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Looking at the In-House Candidates for the Raptors' Final Roster Spot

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Maybe one of these guys currently signed to a non-guaranteed deal makes it onto the team, maybe not.

Mark L. Baer-USA TODAY Sports

With the Raptors at 14 players on the roster, there's a good chance it will come down to five names (six if you count Brady Heslip, the longest of long shots) to fill the final spot. As we've reported over the summer, those names are Fred VanVleet, Jarrod Uthoff, E.J. SinglerYanick Moreira and Drew Crawford, who are all signed to non-guaranteed deals heading into training camp.

It will be a interesting camp battle, with the possibility of one of these players making the Raptors, and the other four going down to the Raptors 905 in the D-league or possibly Europe. Let's take a look at the names.

Fred VanVleet, PG

VanVleet, an undrafted point guard out of Wichita State University, impressed Masai Ujiri and the Raptors when he suited up for the club in the Las Vegas Summer League. After four years with Wichita State, in which he led the team to the NCAA tournament each year, VanVleet averaged over 10 points per game. Last season in college VanVleet played 29 minutes per game and also shot 38.1% from 3. Those are solid numbers which could translate to the NBA level. VanVleet also averaged 1.8 steals per game showing that the Raptors could trust him with his defensive ability.

VanVleet may end up being a nice developmental piece with the Raptors if he sticks with the 905 to continue to develop. He's a heady player and a solid rebounder, despite being just 5'11'', who doesn't shy away from contact, which will help at the NBA level. The knock on VanVleet, aside from his height, is the presence of three players in front of him: Kyle Lowry, Cory Joseph and injured Delon Wright. It's that injury to Wright that may sneak VanVleet onto the Raptors roster for a spell.

Jarrod Uthoff, PF

Uthoff, like VanVleet, went undrafted as a four-year player (out of Iowa). Uthoff, however, does have a leg up on VanVleet due to the position he plays at power forward (a spot of need for the Raptors). He averaged 13 points per game in college, and 4.5 points per game in the Summer League for the Sacramento Kings. Uthoff can be a very needed stretch four for the Raptors with Uthoff converting on 38.2% of his threes in college. Uthoff also can be reliable defensively as he averaged 2.5 blocks per game in college along with one steal per game.

Uthoff projects as a good rebounder and a defensive player in the NBA, but like VanVleet could benefit from time with the Raptors 905. In his favour is the aforementioned need at the power (or even small) forward spots for the Raptors. Of all the names here, it was a modest surprise that Uthoff was did not get drafted in this past NBA Draft.

E.J. Singler, SG

Singler is the lone player on this list who actually played for the Raptors 905 last season after a trade brought him over. Singler was a sharp shooter for the 905 last season and a cool player off the bench. Singler can also help on rebounds as in the D-League last season he averaged 3.3 defensive rebounds per game and 4.1 rebounds per game. Singler also averages just below two assists per game in the D-League but will need to pass more to succeed at the NBA level as a complementary player.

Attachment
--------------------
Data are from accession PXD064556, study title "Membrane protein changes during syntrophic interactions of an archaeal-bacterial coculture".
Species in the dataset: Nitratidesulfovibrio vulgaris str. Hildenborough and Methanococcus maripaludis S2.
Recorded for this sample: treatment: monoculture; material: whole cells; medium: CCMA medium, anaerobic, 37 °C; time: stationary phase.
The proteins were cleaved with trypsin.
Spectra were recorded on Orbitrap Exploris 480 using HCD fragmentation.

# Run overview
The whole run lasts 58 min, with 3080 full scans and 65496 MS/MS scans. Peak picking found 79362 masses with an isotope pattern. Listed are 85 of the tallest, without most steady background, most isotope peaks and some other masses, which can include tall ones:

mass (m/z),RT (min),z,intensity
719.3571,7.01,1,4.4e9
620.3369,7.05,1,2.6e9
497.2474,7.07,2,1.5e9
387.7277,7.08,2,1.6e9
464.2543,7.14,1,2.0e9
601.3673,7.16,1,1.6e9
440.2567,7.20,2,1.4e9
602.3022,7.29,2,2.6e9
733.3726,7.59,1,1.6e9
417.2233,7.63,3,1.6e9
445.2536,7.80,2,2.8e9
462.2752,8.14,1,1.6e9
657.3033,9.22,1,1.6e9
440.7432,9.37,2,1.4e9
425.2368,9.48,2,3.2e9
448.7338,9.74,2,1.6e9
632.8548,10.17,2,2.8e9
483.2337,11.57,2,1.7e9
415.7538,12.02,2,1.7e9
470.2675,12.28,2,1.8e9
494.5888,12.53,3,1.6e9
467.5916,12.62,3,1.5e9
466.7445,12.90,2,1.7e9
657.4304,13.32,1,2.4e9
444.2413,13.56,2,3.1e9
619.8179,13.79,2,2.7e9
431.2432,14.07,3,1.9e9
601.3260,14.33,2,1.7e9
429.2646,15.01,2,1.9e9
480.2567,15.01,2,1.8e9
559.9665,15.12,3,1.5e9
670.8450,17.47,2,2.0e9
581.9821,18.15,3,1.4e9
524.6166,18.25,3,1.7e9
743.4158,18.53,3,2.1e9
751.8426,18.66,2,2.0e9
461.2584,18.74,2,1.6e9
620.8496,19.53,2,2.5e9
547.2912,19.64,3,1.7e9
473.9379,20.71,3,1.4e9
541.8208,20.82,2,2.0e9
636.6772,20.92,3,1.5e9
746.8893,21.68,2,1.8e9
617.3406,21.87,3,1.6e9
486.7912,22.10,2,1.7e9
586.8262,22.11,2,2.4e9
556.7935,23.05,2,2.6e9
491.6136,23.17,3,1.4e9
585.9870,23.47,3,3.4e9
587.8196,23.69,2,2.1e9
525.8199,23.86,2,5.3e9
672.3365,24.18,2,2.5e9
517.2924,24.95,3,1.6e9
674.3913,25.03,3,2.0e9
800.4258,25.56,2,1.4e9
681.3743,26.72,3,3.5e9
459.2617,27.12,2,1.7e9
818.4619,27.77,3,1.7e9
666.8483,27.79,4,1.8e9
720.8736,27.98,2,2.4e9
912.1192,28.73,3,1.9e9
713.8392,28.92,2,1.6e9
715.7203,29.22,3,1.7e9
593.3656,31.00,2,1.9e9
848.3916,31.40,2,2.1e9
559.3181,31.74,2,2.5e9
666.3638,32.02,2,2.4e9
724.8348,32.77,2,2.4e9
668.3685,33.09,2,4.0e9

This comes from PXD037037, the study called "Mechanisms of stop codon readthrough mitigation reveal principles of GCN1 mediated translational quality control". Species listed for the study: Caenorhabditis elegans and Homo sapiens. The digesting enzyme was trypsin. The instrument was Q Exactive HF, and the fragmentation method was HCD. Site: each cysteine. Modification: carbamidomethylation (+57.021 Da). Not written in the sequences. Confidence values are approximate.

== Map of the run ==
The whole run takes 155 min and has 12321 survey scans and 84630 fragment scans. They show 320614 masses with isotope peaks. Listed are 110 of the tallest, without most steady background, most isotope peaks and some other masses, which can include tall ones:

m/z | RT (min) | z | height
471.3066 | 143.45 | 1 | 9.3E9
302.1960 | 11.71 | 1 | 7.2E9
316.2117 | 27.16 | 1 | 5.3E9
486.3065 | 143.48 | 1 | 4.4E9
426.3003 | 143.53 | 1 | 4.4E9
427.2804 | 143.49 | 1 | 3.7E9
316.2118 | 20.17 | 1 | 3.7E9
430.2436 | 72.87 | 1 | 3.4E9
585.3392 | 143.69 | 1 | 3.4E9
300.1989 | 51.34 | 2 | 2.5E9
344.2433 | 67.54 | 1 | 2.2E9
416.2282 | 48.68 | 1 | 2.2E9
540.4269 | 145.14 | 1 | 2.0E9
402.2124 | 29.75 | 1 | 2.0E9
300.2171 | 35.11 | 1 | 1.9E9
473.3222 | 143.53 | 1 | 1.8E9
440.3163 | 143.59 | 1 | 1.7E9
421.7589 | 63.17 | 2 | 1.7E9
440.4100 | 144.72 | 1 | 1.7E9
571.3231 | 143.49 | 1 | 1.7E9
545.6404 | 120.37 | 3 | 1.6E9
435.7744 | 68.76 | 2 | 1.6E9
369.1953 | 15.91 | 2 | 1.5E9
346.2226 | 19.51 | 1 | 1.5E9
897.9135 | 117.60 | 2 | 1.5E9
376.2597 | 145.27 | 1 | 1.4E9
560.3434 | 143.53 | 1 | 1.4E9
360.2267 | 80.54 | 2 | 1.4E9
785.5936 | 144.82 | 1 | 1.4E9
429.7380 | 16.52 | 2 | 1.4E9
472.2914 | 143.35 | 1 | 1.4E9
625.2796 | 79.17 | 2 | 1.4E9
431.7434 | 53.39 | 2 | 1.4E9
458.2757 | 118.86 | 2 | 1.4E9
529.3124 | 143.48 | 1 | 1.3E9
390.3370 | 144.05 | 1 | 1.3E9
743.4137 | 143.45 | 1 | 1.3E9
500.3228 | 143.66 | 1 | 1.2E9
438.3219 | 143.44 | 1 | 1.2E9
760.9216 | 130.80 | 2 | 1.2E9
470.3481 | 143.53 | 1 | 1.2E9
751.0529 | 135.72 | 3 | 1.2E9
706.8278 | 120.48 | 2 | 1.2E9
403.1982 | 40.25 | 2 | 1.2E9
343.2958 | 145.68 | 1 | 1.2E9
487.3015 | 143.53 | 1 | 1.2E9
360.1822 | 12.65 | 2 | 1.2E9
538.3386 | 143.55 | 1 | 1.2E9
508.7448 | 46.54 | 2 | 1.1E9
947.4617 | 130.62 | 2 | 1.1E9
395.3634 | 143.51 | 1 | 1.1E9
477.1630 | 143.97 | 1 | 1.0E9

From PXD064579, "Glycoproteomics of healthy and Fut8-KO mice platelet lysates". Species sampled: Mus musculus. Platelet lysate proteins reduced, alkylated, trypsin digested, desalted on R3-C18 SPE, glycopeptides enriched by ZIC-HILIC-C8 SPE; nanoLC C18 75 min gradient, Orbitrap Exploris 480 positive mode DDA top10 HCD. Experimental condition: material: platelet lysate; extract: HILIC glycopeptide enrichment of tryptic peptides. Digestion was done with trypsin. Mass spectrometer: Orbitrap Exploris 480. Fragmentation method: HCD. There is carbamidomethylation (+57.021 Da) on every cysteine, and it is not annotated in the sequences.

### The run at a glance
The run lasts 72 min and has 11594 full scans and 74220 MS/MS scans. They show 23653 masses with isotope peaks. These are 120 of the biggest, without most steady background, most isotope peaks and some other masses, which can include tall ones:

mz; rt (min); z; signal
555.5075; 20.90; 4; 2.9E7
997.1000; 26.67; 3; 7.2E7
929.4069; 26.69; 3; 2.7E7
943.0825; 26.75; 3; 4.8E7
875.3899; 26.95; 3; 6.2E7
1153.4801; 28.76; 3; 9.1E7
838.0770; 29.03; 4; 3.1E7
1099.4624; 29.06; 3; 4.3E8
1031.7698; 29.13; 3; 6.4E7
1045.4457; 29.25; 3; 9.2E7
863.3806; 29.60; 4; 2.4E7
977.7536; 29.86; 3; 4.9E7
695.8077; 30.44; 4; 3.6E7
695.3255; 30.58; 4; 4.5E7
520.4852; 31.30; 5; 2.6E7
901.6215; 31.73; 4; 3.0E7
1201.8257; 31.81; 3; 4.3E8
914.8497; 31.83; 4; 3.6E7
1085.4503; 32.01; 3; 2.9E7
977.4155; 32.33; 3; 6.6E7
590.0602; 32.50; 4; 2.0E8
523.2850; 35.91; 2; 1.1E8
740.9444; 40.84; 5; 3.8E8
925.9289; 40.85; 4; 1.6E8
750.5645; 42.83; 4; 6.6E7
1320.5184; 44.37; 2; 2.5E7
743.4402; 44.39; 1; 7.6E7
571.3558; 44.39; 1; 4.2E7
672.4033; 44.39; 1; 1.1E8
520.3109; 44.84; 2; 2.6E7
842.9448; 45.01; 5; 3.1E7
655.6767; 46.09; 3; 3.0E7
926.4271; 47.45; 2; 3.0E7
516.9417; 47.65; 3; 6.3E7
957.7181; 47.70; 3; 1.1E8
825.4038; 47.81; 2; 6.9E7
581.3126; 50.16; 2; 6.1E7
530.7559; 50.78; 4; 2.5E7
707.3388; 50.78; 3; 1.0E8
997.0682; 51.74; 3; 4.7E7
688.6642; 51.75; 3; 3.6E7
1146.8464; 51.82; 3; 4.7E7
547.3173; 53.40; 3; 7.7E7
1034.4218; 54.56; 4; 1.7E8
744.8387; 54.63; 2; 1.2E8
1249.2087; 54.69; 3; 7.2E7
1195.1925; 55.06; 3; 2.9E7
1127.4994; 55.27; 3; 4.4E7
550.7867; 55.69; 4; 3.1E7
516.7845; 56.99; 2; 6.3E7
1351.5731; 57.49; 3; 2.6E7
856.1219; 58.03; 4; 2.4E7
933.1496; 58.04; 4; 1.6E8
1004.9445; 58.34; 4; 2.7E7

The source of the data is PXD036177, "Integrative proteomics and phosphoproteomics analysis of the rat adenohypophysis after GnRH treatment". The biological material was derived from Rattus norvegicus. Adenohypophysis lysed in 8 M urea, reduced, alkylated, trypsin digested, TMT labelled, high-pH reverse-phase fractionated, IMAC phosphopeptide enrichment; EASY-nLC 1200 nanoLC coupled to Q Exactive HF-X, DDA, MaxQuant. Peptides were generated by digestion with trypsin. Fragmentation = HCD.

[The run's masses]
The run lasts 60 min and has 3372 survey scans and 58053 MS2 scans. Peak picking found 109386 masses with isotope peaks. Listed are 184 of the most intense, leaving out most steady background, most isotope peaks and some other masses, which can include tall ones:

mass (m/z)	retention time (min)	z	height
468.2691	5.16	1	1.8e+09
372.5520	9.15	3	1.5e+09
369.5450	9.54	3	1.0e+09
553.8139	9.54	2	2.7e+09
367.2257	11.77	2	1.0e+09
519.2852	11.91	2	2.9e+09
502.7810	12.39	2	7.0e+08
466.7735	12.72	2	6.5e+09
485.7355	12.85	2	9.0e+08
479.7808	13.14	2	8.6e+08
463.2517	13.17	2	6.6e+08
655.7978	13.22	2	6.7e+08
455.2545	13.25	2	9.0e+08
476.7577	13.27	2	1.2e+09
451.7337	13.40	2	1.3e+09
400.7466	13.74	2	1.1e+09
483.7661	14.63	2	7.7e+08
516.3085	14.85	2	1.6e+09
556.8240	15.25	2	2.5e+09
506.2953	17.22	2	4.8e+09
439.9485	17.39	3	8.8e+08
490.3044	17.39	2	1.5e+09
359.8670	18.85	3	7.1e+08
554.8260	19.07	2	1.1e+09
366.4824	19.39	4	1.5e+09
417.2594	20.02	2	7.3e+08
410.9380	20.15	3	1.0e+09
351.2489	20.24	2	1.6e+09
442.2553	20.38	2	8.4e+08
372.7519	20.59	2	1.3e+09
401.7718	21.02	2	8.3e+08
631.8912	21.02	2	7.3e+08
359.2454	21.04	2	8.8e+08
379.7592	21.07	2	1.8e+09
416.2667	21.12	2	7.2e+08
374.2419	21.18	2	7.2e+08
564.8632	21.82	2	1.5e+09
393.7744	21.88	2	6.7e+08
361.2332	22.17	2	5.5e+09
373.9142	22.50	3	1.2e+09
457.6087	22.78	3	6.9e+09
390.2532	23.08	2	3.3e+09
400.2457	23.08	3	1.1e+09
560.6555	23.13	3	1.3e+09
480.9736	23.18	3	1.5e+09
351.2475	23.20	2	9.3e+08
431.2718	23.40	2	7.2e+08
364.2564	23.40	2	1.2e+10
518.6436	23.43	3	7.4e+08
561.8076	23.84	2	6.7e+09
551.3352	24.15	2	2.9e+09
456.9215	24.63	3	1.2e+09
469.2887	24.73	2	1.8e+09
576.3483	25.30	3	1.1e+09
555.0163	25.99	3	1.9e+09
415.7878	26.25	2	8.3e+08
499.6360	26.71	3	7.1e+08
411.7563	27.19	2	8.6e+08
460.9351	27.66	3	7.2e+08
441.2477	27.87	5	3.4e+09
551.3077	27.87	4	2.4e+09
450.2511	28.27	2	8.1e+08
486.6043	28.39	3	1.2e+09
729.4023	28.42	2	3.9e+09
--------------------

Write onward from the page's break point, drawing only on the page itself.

The Raptors could always use more shooting, but obviously -- with the ascendant Norman Powell, Terrence Ross and, of course, DeMar DeRozan -- have a lot of solid options at those 2-3 swing spots. Still, Singler is a steady player who could provide a boost off the bench, and has a modest upper hand since he knows the Raptors' system the best by now.

Yanick Moreira, C

Moreira, an overseas player unknown to many, is projected as a depth centre in the NBA. Since the Raptors depth at centre is a modest concern behind Jonas Valanciunas -- with only young Jakob Poeltl and Lucas Nogueira on the roster -- Moreira could get a look.

Like Singler and VanVleet, Moreira played with the Raptors in the Summer League, but only put up 2.4 points per game. He did however average four rebounds and one block per game. He also was the player who got called for the phantom foul to end the tournament for the Raptors. In addition, Moreira averaged over 17 points per game in the 2014 FIBA World Cup. (Moreira's home country of Angola did not qualify for the Olympics.) At the very least, Moreira's chances for filling the starting centre with the 905 this season seem like a lock.

Drew Crawford, SG/SF

Crawford is a interesting name on this list due to the ability to play forward and guard. Crawford spent the 2014-15 season in the D-League with the Erie BayHawks. There he was averaging 16 points per game, with a astounding 5.1 defensive rebounds per game. He was also shooting 35 percent from three in the D-League. Crawford then went overseas to play in Israel where he put up 16.2 points and five rebounds per game. Crawford also shot 36.4% from the three there, which starts to indicate a trend. Based on that performance Crawford got a look with the Raptors in the Summer League, where he put up 8 points, 2.8 rebounds and one assist per game, while shooting 33 percent from the three.

Crawford will need to work on his shooting and continue to play well on defense to have a shot at this Raptors team. He projects as a swing man off the (deep) bench, assuming he gains the trust of the coaching staff. Owing to his skill set, Crawford could see time with the Raptors this season, but may also bounce up between the 905 and main squad, or tread on to the Euro Leagues.

So what do you guys think? Are the Raptors going to bring one of these four players up to the big club or will they seek a different player for the 15th spot?